Jeff: Part of the thing that’s important is, regardless of the name that’s on your product, whether it is your company name or a brand, I mean let’s face it, a good example is AutoZone. AutoZone doesn’t sell AutoZone spark plugs, but they do sell Duralast spark plugs. So they’ve build a brand, their house brand if you will is Duralast and they’ve spent a ton of money on that brand. But AutoZone is where you go to buy Duralast products. So it doesn’t really matter what name is on your product, you better build some brand differentiation, whatever that is, over whoever is in your competitive landscape, and you better understand what your competitors are doing, saying, what features and benefits they’re talking about.

Jeff: And you better understand your end users as to what they’re looking for, and what it is that your brand can deliver, whether it’s features, benefits, performance, durability, whatever it is that they’re looking for, you better know that. And that’s what you can build into your brand proposition. We talk about the brand value proposition. Well, we don’t just talk about it. You better have a value proposition. What is your brand stand for? What does it deliver? And what is important about your brand to the end user that sets you apart from your competitors?

Joel: Yeah. All right. All right guys, any final thoughts here?

Jim: … well, I think, and sort of closing from my perspective, branding is imperative to everyone that’s in a marketing or marketable position. Whether you make products for someone else, or you’ve got a store or some kind of a retail location, or a business, a service business. Today’s consumer is very brand approachable. You got to have a name for your stuff. You got to have an awareness built of it, and you got to put it in a place where people can find it. And that usually starts with some form of advertising. Whether it’s taking advantage of all the free things that are out there, or you put some money behind it to get ahead of your competition.

Jim: But I think everyone in today’s society is very brand conscious and will continue to be.

Joel: Yeah. Jeff, you have any final thoughts?

Jeff: Honestly I did what Jim said. At the end of the day you have a brand, and what kind of personality you put around it, and how you add some excitement and some sizzle. Branding should be fun and-

Joel: Absolutely.

Jeff: … we always enjoy putting the right spin and making sure that at the end of the day, your brand needs to win, and whatever it needs to win the consumers top of mind if you can get there. And you need to understand how to get there. And brand marketing is to me, should be top and foremost in what a marketer is doing these days, is looking at that.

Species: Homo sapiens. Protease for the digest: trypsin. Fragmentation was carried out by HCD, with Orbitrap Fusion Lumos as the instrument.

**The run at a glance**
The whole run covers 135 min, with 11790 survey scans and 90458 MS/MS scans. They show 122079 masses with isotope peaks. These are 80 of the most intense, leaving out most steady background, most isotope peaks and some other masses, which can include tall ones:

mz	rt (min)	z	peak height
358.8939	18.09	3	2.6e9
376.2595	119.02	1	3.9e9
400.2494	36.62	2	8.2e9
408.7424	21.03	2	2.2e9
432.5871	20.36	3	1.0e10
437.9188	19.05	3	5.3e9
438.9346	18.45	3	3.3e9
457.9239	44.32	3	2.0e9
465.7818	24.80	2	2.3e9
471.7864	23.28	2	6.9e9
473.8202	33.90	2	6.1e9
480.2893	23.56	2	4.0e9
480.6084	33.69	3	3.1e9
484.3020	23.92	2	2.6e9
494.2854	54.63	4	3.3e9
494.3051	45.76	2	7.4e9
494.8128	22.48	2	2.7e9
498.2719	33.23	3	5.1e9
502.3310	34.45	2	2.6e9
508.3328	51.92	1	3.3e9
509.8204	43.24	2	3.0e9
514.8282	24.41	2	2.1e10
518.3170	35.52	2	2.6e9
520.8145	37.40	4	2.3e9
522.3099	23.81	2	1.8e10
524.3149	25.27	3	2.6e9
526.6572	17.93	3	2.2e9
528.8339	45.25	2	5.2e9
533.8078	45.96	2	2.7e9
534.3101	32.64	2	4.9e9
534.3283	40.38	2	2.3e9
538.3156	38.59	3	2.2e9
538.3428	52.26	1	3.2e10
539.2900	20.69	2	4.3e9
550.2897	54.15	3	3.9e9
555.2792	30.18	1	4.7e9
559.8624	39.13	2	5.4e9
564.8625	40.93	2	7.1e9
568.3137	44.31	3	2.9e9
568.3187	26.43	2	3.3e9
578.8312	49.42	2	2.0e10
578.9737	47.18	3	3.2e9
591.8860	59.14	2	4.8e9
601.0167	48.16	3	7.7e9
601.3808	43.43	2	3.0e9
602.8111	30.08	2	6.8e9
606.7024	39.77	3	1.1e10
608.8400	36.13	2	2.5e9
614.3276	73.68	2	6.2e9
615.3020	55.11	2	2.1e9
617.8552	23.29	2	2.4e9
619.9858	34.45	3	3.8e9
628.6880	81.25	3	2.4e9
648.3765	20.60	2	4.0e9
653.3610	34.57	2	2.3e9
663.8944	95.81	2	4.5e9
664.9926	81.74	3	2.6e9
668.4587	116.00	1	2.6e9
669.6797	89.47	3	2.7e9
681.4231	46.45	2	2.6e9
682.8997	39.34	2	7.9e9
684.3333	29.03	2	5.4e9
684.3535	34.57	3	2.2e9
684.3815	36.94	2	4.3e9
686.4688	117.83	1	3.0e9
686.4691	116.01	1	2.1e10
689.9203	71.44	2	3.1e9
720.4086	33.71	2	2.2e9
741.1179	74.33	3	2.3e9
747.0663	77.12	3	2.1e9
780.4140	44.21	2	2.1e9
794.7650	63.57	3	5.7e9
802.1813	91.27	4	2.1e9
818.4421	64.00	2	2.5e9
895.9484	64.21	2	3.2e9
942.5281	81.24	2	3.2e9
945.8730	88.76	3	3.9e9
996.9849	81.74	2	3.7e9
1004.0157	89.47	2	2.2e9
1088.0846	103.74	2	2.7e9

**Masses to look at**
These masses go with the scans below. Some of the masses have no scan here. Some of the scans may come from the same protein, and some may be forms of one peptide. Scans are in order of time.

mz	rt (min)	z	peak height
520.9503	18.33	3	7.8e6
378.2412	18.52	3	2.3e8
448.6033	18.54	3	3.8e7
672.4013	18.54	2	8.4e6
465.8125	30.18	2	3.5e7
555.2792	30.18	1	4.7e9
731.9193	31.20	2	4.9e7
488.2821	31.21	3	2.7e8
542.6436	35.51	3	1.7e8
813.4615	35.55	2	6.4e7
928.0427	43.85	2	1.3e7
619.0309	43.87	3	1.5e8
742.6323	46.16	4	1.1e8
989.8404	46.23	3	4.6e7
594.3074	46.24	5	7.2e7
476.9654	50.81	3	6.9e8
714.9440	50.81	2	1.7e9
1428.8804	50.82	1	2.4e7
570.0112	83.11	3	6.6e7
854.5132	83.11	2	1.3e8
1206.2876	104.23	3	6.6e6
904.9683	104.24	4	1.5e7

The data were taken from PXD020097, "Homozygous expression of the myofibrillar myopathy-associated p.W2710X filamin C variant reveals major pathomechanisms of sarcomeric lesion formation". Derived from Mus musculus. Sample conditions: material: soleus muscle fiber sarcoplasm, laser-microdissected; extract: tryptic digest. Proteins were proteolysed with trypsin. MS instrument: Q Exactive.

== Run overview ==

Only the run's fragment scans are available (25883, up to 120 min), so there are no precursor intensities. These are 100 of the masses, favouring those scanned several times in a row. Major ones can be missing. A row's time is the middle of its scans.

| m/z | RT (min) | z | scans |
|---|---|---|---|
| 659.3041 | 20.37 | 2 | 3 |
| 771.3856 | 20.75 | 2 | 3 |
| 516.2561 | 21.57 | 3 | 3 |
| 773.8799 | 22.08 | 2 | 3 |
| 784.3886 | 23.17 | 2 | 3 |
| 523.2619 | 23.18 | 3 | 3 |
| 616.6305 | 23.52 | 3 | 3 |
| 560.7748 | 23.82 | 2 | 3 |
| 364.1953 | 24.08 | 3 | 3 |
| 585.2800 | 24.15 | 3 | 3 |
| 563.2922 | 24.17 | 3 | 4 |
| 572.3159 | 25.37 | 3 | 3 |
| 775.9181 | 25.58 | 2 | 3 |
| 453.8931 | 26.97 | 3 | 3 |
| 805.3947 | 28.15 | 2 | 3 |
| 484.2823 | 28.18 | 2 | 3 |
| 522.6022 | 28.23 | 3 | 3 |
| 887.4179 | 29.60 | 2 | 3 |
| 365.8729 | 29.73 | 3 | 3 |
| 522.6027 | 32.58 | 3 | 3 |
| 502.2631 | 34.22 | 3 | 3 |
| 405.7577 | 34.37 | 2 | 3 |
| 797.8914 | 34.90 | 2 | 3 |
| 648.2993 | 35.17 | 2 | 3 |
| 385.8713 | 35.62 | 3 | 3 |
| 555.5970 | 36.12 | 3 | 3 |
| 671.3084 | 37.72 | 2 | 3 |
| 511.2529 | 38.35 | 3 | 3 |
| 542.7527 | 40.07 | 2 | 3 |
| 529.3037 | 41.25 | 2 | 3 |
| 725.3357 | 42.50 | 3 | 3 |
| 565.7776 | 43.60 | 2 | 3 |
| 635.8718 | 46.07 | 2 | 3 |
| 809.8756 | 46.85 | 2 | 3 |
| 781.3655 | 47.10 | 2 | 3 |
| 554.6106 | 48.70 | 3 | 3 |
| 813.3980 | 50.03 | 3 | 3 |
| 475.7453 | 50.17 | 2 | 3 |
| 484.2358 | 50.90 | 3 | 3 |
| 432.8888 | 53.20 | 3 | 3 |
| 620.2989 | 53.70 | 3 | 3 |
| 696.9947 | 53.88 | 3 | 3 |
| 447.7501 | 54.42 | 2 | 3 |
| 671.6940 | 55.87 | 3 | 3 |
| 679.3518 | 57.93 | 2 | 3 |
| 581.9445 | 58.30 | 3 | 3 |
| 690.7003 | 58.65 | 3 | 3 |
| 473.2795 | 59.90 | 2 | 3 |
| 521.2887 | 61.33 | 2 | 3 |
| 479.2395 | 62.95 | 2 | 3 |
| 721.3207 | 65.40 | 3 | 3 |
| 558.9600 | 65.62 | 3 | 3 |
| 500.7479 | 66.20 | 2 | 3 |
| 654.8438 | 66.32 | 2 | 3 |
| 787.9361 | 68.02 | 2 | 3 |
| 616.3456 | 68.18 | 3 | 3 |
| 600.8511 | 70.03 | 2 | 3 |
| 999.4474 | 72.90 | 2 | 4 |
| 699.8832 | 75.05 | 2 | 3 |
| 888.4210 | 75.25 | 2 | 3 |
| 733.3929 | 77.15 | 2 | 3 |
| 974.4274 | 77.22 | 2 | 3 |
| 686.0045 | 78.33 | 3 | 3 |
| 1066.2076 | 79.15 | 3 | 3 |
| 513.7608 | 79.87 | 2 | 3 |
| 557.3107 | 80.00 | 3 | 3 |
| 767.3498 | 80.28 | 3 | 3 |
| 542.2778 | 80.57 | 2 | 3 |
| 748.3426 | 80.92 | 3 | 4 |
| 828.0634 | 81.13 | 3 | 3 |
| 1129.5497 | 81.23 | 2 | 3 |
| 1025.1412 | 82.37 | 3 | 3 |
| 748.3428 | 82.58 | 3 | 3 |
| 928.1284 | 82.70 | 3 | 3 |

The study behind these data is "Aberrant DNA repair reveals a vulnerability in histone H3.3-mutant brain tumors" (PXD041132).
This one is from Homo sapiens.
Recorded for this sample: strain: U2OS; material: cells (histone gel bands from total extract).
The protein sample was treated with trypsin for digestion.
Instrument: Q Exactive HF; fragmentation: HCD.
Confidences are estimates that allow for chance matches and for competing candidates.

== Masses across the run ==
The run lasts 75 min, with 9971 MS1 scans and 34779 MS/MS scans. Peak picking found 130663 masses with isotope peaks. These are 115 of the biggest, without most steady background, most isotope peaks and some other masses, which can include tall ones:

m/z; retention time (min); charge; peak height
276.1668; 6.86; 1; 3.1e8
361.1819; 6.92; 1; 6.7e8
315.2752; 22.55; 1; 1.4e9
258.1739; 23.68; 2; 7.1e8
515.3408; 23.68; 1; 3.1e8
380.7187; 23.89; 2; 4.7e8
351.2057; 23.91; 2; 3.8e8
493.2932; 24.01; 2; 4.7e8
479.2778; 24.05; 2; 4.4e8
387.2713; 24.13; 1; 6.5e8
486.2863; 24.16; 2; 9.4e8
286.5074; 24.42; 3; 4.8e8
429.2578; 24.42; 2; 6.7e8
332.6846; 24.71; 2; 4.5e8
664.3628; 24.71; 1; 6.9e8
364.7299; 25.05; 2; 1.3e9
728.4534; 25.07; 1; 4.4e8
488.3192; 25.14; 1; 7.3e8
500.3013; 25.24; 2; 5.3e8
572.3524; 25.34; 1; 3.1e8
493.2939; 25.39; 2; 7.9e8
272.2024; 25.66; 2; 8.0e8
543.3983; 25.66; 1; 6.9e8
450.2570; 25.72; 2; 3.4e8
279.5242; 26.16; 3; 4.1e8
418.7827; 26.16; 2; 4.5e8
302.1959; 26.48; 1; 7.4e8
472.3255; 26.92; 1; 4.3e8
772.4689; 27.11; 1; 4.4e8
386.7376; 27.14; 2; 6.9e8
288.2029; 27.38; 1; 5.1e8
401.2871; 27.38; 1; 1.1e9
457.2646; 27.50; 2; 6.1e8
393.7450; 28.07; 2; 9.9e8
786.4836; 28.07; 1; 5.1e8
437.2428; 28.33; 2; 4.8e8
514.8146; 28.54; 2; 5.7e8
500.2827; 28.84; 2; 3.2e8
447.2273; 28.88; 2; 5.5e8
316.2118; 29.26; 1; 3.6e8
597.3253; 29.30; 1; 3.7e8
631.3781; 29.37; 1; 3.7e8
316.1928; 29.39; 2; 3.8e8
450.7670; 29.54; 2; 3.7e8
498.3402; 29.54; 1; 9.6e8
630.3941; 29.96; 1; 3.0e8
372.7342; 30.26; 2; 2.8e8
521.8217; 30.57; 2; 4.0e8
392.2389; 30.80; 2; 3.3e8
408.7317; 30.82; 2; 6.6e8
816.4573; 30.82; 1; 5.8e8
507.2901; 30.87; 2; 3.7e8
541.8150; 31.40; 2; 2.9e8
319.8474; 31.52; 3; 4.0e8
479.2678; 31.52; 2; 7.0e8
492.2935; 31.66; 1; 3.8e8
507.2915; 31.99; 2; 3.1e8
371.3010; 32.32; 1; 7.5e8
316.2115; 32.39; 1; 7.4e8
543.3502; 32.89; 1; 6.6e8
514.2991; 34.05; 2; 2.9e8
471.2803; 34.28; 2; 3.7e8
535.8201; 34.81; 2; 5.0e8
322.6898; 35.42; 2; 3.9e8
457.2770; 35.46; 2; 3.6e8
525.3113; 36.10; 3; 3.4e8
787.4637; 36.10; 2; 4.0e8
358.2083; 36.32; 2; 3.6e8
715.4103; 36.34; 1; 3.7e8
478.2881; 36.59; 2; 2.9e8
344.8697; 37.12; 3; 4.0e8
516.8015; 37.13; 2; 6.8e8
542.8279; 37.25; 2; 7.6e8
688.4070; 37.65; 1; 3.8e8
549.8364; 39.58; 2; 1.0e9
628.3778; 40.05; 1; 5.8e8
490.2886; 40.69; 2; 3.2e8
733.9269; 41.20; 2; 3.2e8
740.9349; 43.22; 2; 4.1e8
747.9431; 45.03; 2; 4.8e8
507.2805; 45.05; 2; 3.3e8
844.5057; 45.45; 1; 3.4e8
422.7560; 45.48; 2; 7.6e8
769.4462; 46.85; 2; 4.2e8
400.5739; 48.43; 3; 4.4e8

Joel: Okay. So and just to summarize here, are we saying that in the world of brand marketing, not every dollar spent is always going to lead to direct sales because you’re trying to build a brand which is really building a relationship and a space in a consumer’s mind.

Jim: If you do your job well, not initially it won’t.

Joel: Right.

Jim: But eventually it should.

Joel: Okay.

Jim: Think about a company like Harley Davidson. When they put that logo on something, they expect it to sell.

Joel: And it usually does.

Jim: They don’t care whether it’s a T-shirt or a motorcycle. That is intended to sell.

Joel: Right.

Jim: But they built a brand that people admire. It’s built on trust and a quality and a value that people want. And if that’s the case, it should happen. But you can’t get there from zero. You’ve got to build into it.

Joel: Right.

Jim: It’s like a bank account. You got to build it up.

Joel: Yup.

Jeff: And that’s why you’ll see Jim and I have put together a lot of brand campaigns that involve launching a new brand or launching a new product within a brand. And your launch budgets are going to be a higher number at the beginning to build the connection, the awareness and interest, and then it levels out at some point in time. And it’s all different. If you’re in a B2C business, it could be a completely different thing than a B2B type of deal. And it just depends. And we’re all in a position to evaluate what it’s going to take, based on what category or customer you’re trying to reach with a new product. But-

Jim: Absolutely.

Jeff: … it is different if you’re talking about a new brand versus a mature brand. Right?

Jim: Absolutely. You got to be able to put your arms around your audience and connect them to your product. Okay.

Jeff: I’m done.

Joel: All right. All right guys. Well, thank you for joining me.

Jim: Thanks, Joel.

Joel: Yeah.

Jeff: Thanks Joel. Appreciate it. Thanks for having me, man.

Joel: Yeah, no problem. And we’ll talk again soon.

Jim: All right.

Jeff: All right.

Joel: Again, a big thank you to Jeff Stauffer for joining us this week, and up next is another installment of commercial recall, and then can’t let it go.